Held in rural Niigata every three years, The Echigo-Tsunami Art Triennial is the world’s largest international art festival. This art space was designed as a base for foreign artists-in-residence who will stay, work and exhibit inside the structure.
The design is inspired by the traditional rural Japanese gatehouse, of which very few still exist today. Like the gatehouse, many visitors will pass through the building. It marks the border between two cultures and the meeting point for artistic exchange. The building seasonally opens its heart to the local rural community, welcoming them to wander inside, see the artworks on display, and meet their creators.
Of course, the harsh mountainous climate of Echigo-Tsumari requires special consideration, especially in regard to the region’s immense snowfalls. Traditional Japanese farmhouses, such as those is Shirakago, served as models for the triangular roof form. In order to also provide shading during summertime, the asymmetrical facetted roof projects to shade the southern elevation.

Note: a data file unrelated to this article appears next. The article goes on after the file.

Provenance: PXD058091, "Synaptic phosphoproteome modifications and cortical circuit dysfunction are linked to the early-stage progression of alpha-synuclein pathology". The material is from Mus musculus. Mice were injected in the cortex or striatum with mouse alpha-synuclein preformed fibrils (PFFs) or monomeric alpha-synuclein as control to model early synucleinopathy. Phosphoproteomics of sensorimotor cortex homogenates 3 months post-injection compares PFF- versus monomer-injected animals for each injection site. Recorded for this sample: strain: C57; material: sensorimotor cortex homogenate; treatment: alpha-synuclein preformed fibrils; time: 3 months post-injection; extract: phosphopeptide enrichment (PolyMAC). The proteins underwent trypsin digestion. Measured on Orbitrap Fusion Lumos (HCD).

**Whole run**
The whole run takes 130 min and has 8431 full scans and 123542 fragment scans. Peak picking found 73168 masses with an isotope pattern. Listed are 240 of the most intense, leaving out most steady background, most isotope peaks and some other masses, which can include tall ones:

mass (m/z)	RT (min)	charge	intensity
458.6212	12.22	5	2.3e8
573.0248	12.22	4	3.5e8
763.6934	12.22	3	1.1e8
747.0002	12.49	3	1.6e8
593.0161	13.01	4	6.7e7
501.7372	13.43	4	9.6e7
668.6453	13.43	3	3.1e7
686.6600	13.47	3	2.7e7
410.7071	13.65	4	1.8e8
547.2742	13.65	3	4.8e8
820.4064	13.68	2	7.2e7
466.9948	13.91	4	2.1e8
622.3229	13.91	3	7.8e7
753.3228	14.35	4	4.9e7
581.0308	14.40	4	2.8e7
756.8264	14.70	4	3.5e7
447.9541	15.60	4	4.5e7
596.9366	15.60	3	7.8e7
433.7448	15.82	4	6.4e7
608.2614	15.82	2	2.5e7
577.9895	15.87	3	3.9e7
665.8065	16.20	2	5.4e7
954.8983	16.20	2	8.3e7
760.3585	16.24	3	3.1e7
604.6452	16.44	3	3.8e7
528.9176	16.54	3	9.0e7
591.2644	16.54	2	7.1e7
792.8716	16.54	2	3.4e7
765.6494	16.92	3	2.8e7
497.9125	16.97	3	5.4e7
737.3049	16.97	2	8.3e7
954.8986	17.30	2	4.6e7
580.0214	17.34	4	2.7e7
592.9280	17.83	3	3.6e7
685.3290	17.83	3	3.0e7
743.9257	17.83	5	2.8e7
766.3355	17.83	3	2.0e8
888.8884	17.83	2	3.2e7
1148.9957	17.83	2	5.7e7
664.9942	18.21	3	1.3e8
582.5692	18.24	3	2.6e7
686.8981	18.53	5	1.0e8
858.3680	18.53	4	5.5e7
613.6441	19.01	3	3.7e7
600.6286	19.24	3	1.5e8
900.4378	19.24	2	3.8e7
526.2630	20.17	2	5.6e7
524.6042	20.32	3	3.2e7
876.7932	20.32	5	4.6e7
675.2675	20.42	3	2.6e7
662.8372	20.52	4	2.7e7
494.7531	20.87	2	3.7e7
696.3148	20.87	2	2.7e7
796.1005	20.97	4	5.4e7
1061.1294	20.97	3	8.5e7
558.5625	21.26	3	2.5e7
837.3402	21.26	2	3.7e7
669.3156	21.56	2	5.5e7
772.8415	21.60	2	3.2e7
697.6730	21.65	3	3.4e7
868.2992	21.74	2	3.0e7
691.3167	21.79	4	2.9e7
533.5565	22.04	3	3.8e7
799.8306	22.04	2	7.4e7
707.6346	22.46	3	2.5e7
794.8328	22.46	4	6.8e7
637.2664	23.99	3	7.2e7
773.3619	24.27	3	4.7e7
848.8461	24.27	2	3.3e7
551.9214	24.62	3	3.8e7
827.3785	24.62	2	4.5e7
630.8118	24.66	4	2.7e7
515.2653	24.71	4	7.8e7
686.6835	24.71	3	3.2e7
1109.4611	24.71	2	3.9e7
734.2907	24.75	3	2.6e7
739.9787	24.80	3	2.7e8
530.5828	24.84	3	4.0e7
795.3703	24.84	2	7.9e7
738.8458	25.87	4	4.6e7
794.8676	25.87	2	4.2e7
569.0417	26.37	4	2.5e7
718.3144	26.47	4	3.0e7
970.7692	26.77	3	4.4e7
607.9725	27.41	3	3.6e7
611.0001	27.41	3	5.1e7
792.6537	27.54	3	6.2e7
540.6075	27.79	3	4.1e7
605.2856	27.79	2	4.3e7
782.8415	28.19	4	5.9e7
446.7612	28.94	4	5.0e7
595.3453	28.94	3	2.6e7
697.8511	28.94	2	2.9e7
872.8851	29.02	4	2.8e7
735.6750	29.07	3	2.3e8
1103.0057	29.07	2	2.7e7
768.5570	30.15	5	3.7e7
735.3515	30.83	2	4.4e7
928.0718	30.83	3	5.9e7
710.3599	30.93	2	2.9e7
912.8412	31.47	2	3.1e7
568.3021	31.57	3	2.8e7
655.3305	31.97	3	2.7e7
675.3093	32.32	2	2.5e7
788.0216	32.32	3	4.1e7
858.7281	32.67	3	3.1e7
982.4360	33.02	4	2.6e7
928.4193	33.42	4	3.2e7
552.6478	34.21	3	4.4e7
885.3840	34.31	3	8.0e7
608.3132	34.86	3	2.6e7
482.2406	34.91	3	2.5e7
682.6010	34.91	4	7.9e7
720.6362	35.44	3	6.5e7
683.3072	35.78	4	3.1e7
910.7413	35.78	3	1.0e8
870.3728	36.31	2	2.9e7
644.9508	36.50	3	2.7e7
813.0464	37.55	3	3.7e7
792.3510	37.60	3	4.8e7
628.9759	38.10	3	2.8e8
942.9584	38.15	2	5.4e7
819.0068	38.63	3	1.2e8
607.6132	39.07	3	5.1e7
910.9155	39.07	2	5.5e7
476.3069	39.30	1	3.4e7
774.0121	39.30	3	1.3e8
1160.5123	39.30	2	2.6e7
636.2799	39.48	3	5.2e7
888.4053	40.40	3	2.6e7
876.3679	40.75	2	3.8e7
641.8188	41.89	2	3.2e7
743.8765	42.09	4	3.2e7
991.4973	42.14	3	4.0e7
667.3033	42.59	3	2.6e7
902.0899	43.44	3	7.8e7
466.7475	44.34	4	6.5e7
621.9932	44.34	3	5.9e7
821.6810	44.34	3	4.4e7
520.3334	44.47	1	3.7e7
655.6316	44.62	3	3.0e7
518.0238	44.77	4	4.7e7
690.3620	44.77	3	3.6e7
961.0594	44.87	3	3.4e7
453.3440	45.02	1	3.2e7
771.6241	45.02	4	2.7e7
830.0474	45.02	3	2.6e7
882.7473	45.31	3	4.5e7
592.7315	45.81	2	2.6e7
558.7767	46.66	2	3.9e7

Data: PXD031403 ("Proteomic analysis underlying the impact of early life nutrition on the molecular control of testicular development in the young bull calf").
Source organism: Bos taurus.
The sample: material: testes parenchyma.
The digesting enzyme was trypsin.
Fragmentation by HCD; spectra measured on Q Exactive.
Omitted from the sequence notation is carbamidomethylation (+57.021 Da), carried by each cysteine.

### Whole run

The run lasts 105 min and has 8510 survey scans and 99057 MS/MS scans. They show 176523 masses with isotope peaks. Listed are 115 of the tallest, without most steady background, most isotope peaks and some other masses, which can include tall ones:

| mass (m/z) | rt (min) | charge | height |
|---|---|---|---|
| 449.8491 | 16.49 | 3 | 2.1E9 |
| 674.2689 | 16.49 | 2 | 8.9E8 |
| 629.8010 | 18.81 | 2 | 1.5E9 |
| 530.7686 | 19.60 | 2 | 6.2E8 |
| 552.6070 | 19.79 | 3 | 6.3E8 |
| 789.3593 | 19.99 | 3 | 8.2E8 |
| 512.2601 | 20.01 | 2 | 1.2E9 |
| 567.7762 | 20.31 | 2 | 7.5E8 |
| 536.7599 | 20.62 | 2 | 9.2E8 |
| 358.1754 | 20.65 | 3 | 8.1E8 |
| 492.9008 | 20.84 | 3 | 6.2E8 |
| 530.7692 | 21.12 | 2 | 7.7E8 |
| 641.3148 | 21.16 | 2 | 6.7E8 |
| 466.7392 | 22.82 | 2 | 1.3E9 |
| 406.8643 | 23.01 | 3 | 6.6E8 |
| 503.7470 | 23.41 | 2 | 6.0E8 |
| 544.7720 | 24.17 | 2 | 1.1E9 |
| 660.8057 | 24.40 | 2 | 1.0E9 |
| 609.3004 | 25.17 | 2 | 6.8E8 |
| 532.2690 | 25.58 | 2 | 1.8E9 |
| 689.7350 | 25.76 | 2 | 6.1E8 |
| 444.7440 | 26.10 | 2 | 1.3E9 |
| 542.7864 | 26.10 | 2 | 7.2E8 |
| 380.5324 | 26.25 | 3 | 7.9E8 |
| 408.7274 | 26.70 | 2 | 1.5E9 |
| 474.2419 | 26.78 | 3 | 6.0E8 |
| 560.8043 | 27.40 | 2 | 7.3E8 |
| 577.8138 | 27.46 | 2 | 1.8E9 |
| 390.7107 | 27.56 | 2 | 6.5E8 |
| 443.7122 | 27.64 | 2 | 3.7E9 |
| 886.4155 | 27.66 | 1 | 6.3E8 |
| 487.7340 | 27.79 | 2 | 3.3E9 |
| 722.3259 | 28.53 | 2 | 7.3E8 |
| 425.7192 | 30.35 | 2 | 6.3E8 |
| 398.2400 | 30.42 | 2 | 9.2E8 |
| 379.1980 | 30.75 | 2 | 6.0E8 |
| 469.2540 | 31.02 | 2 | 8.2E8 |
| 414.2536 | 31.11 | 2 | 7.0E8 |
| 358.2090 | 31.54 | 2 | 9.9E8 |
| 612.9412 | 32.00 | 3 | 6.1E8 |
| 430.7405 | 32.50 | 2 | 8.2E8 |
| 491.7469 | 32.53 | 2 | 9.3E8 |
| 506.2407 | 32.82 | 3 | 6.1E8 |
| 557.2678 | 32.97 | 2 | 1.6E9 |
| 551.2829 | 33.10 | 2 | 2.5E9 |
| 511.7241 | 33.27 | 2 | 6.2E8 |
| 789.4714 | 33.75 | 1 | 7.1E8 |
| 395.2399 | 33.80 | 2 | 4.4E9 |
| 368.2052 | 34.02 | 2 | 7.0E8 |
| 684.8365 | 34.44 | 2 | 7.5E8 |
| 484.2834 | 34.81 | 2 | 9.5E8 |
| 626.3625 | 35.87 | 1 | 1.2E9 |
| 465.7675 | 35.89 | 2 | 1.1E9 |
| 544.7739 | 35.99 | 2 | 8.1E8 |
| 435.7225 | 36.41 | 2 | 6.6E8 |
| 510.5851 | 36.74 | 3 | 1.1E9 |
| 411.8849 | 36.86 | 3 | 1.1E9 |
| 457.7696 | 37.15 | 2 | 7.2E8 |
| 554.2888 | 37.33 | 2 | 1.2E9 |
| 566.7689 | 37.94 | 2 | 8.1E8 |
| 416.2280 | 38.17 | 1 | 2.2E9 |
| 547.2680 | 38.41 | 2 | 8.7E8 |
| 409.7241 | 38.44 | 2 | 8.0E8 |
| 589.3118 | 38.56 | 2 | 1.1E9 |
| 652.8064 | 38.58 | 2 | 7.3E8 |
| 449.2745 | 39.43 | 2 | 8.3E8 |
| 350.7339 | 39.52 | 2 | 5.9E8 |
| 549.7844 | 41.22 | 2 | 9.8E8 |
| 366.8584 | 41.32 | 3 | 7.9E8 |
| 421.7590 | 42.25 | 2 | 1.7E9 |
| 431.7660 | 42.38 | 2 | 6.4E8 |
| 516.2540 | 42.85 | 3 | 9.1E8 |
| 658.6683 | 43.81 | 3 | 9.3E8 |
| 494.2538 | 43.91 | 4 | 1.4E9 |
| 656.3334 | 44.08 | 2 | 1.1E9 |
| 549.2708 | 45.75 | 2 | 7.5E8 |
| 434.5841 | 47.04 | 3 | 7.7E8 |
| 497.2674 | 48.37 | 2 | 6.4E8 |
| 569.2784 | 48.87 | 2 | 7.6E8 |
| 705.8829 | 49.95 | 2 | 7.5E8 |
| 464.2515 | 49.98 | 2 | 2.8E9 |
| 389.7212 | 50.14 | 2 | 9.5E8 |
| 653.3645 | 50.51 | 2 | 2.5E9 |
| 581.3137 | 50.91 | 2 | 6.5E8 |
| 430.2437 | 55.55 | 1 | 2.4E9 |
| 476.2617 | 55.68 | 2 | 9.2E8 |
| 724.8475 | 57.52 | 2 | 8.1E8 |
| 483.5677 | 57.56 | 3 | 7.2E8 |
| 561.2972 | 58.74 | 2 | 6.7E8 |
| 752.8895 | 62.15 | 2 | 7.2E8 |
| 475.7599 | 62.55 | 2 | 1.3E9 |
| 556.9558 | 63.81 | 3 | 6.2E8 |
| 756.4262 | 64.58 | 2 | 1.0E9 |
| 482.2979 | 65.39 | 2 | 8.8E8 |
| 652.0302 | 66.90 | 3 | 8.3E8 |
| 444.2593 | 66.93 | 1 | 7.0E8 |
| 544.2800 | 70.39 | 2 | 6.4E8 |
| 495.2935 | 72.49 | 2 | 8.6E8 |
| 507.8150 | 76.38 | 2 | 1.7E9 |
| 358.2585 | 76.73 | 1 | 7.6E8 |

The central opening through the building serves as the core gallery space. Sliding doors can be fully opened in spring and summer, welcoming-in visitors and cool mountain breezes. In winter, the doors will remain closed, capturing low sunlight for solar warmth.
The double-height central void offers exciting curatorial possibilities. The upper gallery can also be opened to the public for viewing works. When not used for exhibitions, it will be a lookout where the artists can relax gaze into the natural landscape for inspiration.
The gatehouse can also host performances throughout the year. In spring and summer, the house itself becomes the backdrop for outdoor performances in the rear courtyard.
Architects : BAKOKO
Location : Niigata Japan
Powered by Facebook Comments